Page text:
"marvellous facility for playing preludes and fantasies off the cuff. Sometimes she improvises one or another for a whole half hour with tunes and harmonies of great variety and in quite the best possible taste, quite charming her listeners." (Le Parnasse Français, 1732)
Her first published work was her Premier livre de pièces de clavessin which includes unmeasured preludes and was printed in 1687. It was one of the few collections of harpsichord pieces printed in France in the 17th Century, along with those of Chambonnières, Lebègue and d'Anglebert. During the 1690s she composed a ballet, Les Jeux à l'honneur de la victoire (c. 1691), which has subsequently been lost. On 15 March 1694, the production of her opera Céphale et Procris at the Académie Royale de Musique was the first of an opera written by a woman in France. The five-act tragédie lyrique was set to a libretto by Duché de Vancy. Like her contemporaries, she also experimented with Italian genres: principally the sonata and the cantata. In 1695 she composed a set of trio sonatas which, with those of Marc-Antoine Charpentier, François Couperin, Jean-Féry Rebel and Sébastien de Brossard, are among the earliest French examples of the sonata.
During the next few years many of her near relations died, including her only son who was ten years old, her mother, father, husband, and brother Nicolas. She continued to perform, however, and in 1707 her collection Pièces de Clavecin qui peuvent se jouer sur le Violon, a new set of harpsichord pieces, was published, followed by six Sonates pour le violon et pour le clavecin. These works are an early Example of the new genre of accompanied harpsichord works, where the instrument is used in an obbligato role with the violin; Rameau's Pieces de clavecin en concerts are somewhat of the same type. The dedication of the 1707 work speaks of the continuing admiration and patronage of Louis XIV:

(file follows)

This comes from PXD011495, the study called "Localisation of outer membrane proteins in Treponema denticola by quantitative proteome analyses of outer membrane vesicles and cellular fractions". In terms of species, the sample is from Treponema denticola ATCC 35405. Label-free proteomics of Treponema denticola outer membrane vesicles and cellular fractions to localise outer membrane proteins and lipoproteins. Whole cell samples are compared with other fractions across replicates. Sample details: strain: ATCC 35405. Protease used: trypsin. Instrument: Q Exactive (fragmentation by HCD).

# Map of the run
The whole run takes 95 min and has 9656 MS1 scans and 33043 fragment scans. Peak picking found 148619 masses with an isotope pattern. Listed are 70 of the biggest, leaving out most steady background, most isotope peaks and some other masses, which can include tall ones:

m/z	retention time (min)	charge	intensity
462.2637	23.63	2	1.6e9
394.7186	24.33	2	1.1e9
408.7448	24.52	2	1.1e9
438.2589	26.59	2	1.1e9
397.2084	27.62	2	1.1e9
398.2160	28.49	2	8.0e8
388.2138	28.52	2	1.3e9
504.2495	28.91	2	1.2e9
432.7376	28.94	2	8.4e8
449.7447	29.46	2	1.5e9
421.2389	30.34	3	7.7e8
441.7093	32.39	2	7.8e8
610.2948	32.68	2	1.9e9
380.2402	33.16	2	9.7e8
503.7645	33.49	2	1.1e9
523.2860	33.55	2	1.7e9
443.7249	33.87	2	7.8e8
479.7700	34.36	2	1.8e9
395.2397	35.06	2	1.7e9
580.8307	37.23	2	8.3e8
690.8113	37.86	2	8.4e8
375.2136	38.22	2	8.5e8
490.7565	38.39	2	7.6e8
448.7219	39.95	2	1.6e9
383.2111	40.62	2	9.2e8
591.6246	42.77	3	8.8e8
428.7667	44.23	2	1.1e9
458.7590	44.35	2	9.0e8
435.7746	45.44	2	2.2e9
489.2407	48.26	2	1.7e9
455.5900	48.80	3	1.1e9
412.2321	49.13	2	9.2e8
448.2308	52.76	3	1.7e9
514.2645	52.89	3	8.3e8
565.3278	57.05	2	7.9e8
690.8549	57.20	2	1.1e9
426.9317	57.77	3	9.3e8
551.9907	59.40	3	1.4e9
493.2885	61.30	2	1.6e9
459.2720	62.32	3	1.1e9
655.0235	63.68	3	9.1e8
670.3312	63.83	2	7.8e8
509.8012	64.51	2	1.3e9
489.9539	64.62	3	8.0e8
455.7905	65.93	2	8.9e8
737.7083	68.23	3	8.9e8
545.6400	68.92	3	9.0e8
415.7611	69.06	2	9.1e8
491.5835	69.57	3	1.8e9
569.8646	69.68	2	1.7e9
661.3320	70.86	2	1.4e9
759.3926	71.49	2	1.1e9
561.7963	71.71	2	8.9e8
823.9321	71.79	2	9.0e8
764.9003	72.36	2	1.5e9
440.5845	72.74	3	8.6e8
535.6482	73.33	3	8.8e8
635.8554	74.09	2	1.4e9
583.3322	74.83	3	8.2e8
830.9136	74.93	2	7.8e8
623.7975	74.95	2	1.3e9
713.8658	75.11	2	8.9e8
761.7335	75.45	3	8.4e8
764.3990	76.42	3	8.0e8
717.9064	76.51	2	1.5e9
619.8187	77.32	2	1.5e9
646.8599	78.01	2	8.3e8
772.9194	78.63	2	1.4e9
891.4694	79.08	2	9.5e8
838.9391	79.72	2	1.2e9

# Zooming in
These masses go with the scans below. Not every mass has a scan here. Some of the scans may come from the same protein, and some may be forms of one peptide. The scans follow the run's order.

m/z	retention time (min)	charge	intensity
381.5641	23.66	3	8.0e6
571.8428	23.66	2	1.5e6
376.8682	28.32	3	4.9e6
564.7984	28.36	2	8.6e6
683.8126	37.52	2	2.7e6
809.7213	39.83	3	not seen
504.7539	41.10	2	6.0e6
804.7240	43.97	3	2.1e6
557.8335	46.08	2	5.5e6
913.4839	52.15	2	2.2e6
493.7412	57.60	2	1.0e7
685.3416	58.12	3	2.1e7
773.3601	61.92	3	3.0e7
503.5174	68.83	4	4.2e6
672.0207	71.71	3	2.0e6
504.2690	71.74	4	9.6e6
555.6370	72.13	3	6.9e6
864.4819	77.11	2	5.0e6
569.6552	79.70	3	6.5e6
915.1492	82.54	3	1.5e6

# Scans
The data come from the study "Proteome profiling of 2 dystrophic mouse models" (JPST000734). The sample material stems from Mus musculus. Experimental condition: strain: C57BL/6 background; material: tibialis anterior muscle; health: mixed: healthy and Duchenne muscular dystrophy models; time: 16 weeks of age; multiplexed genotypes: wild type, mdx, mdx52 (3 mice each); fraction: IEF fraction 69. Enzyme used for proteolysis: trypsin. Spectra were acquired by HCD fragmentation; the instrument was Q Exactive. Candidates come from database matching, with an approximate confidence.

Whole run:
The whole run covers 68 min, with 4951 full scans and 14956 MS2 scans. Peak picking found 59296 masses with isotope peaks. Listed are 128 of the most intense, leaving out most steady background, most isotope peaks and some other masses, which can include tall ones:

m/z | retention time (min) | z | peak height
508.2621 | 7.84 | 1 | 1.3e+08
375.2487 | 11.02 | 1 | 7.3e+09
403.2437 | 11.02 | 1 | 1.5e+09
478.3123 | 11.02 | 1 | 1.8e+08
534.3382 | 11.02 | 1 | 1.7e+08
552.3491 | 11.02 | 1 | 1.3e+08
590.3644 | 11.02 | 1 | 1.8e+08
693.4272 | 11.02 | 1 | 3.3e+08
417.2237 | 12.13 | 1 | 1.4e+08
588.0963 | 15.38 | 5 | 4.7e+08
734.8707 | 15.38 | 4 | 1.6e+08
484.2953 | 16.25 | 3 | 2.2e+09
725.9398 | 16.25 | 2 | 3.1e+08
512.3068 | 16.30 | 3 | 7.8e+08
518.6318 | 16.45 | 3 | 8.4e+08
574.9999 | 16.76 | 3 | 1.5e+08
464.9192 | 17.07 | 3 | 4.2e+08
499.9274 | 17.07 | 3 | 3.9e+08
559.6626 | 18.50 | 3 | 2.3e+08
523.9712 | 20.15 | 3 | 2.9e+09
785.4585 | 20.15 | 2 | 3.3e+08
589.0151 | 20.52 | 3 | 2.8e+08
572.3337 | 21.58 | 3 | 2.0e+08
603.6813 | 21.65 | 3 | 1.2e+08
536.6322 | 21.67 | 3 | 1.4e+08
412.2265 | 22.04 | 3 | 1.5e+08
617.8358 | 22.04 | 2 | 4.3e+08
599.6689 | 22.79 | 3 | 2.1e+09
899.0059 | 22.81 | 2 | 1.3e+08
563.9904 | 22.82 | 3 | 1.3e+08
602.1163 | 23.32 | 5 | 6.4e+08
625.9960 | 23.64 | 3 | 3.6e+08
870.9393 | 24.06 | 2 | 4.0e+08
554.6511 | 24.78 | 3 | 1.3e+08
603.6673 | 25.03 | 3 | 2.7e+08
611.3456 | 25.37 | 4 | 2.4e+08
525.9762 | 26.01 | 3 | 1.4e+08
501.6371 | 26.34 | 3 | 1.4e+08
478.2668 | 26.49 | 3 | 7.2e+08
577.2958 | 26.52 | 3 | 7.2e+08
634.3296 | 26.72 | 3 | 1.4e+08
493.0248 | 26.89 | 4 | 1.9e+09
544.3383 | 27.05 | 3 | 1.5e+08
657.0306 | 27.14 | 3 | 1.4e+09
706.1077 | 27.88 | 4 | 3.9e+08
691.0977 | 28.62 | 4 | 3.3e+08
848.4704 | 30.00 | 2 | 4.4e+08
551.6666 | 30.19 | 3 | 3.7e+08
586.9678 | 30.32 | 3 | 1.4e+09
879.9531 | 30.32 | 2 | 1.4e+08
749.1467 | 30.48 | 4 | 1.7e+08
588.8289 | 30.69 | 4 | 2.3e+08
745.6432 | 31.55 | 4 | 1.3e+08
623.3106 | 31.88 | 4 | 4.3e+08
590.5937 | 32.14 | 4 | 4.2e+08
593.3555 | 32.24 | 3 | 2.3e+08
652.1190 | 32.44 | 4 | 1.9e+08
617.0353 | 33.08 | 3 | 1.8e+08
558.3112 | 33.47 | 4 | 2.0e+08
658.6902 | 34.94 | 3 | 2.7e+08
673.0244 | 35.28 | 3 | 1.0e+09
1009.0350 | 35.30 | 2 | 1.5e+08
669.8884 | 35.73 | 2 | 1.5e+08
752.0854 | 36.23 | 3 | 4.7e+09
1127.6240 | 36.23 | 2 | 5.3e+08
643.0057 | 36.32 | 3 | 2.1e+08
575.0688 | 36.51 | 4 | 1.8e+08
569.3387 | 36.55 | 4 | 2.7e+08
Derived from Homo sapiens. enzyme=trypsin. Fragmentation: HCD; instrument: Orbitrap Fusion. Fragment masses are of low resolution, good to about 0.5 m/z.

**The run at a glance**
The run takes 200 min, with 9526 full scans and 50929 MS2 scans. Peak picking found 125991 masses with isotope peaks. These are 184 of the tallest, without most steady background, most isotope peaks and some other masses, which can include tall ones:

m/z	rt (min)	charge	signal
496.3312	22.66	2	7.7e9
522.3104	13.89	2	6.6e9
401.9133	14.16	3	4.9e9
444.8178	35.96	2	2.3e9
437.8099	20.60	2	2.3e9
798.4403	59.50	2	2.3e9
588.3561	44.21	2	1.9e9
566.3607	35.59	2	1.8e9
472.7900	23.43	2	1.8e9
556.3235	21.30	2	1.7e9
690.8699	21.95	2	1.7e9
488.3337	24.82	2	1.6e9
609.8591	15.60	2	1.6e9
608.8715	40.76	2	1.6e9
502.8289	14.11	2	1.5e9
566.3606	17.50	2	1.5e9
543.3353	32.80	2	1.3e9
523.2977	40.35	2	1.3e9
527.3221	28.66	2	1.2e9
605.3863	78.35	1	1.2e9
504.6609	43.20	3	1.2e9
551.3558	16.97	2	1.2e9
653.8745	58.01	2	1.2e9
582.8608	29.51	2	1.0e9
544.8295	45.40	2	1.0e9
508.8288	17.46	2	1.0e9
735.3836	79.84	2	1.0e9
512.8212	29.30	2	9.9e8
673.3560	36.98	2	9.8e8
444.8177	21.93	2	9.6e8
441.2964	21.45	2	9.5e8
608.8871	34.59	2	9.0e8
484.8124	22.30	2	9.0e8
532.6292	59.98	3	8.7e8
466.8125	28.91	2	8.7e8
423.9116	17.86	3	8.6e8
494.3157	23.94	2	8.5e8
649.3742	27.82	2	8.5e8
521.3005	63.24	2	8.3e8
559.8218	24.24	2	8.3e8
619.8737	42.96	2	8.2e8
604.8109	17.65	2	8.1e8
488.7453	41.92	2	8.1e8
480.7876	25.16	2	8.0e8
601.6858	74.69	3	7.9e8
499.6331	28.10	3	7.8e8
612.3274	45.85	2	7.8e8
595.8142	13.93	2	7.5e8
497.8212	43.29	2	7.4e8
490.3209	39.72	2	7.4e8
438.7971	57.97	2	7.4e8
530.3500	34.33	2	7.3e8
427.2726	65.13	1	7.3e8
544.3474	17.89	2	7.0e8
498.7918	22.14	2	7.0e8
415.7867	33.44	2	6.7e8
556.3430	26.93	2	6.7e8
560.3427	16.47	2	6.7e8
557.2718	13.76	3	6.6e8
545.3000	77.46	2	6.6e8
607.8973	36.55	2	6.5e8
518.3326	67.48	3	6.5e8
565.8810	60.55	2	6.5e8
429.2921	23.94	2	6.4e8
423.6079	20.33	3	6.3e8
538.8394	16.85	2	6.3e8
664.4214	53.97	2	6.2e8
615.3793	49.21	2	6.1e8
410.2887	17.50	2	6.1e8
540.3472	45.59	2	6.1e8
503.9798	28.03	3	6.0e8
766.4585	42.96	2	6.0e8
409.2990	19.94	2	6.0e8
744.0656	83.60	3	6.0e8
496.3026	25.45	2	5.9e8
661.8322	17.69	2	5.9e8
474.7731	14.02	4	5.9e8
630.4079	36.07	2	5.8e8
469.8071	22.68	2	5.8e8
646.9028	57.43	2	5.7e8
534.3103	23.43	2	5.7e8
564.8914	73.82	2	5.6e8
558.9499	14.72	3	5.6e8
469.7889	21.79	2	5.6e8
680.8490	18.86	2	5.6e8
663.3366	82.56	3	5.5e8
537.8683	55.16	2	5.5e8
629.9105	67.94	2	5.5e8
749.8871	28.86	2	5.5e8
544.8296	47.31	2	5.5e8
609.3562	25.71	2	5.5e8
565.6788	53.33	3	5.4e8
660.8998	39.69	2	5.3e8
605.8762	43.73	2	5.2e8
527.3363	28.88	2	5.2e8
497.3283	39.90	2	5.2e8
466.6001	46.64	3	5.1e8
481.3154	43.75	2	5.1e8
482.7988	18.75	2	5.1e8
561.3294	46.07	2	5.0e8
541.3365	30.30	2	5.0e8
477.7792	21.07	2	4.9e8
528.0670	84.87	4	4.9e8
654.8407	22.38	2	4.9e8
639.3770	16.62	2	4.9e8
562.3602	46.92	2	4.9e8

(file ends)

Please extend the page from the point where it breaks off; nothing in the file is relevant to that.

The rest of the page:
She returned to vocal composition with the publication of two books of Cantates françoises sur des sujets tirez de l'Ecriture in 1708 and 1711. Her last published work was a collection of secular Cantates françoises (c. 1715). In the inventory of her possessions after her death, there were three harpsichords: a small instrument with white and black keys, one with black keys, and a large double manual Flemish harpsichord.
During the 1990s there was a renewed interest in her compositions and a number have been recorded.
Elisabeth-Claude Jacquet de La Guerre (née Elisabeth Jacquet) was born into a family of Musicians and master instrument-makers in the parish of Saint-Louis-en-l'Île, Paris. A child Prodigy, she received her initial musical education from her father and performed on the harpsichord at a young age before King Louis XIV. As a teenager she was accepted into the French court where her education was supervised by the king’s mistress, Françoise-Athénaïs, marquise de Montespan. She stayed with the royal court until it moved to Versailles and in 1684 she married the organist Marin de La Guerre, son of the late organist at the Sainte-Chapelle, Michel de La Guerre. After her marriage she taught, composed, and gave concerts at home and throughout Paris, to great acclaim.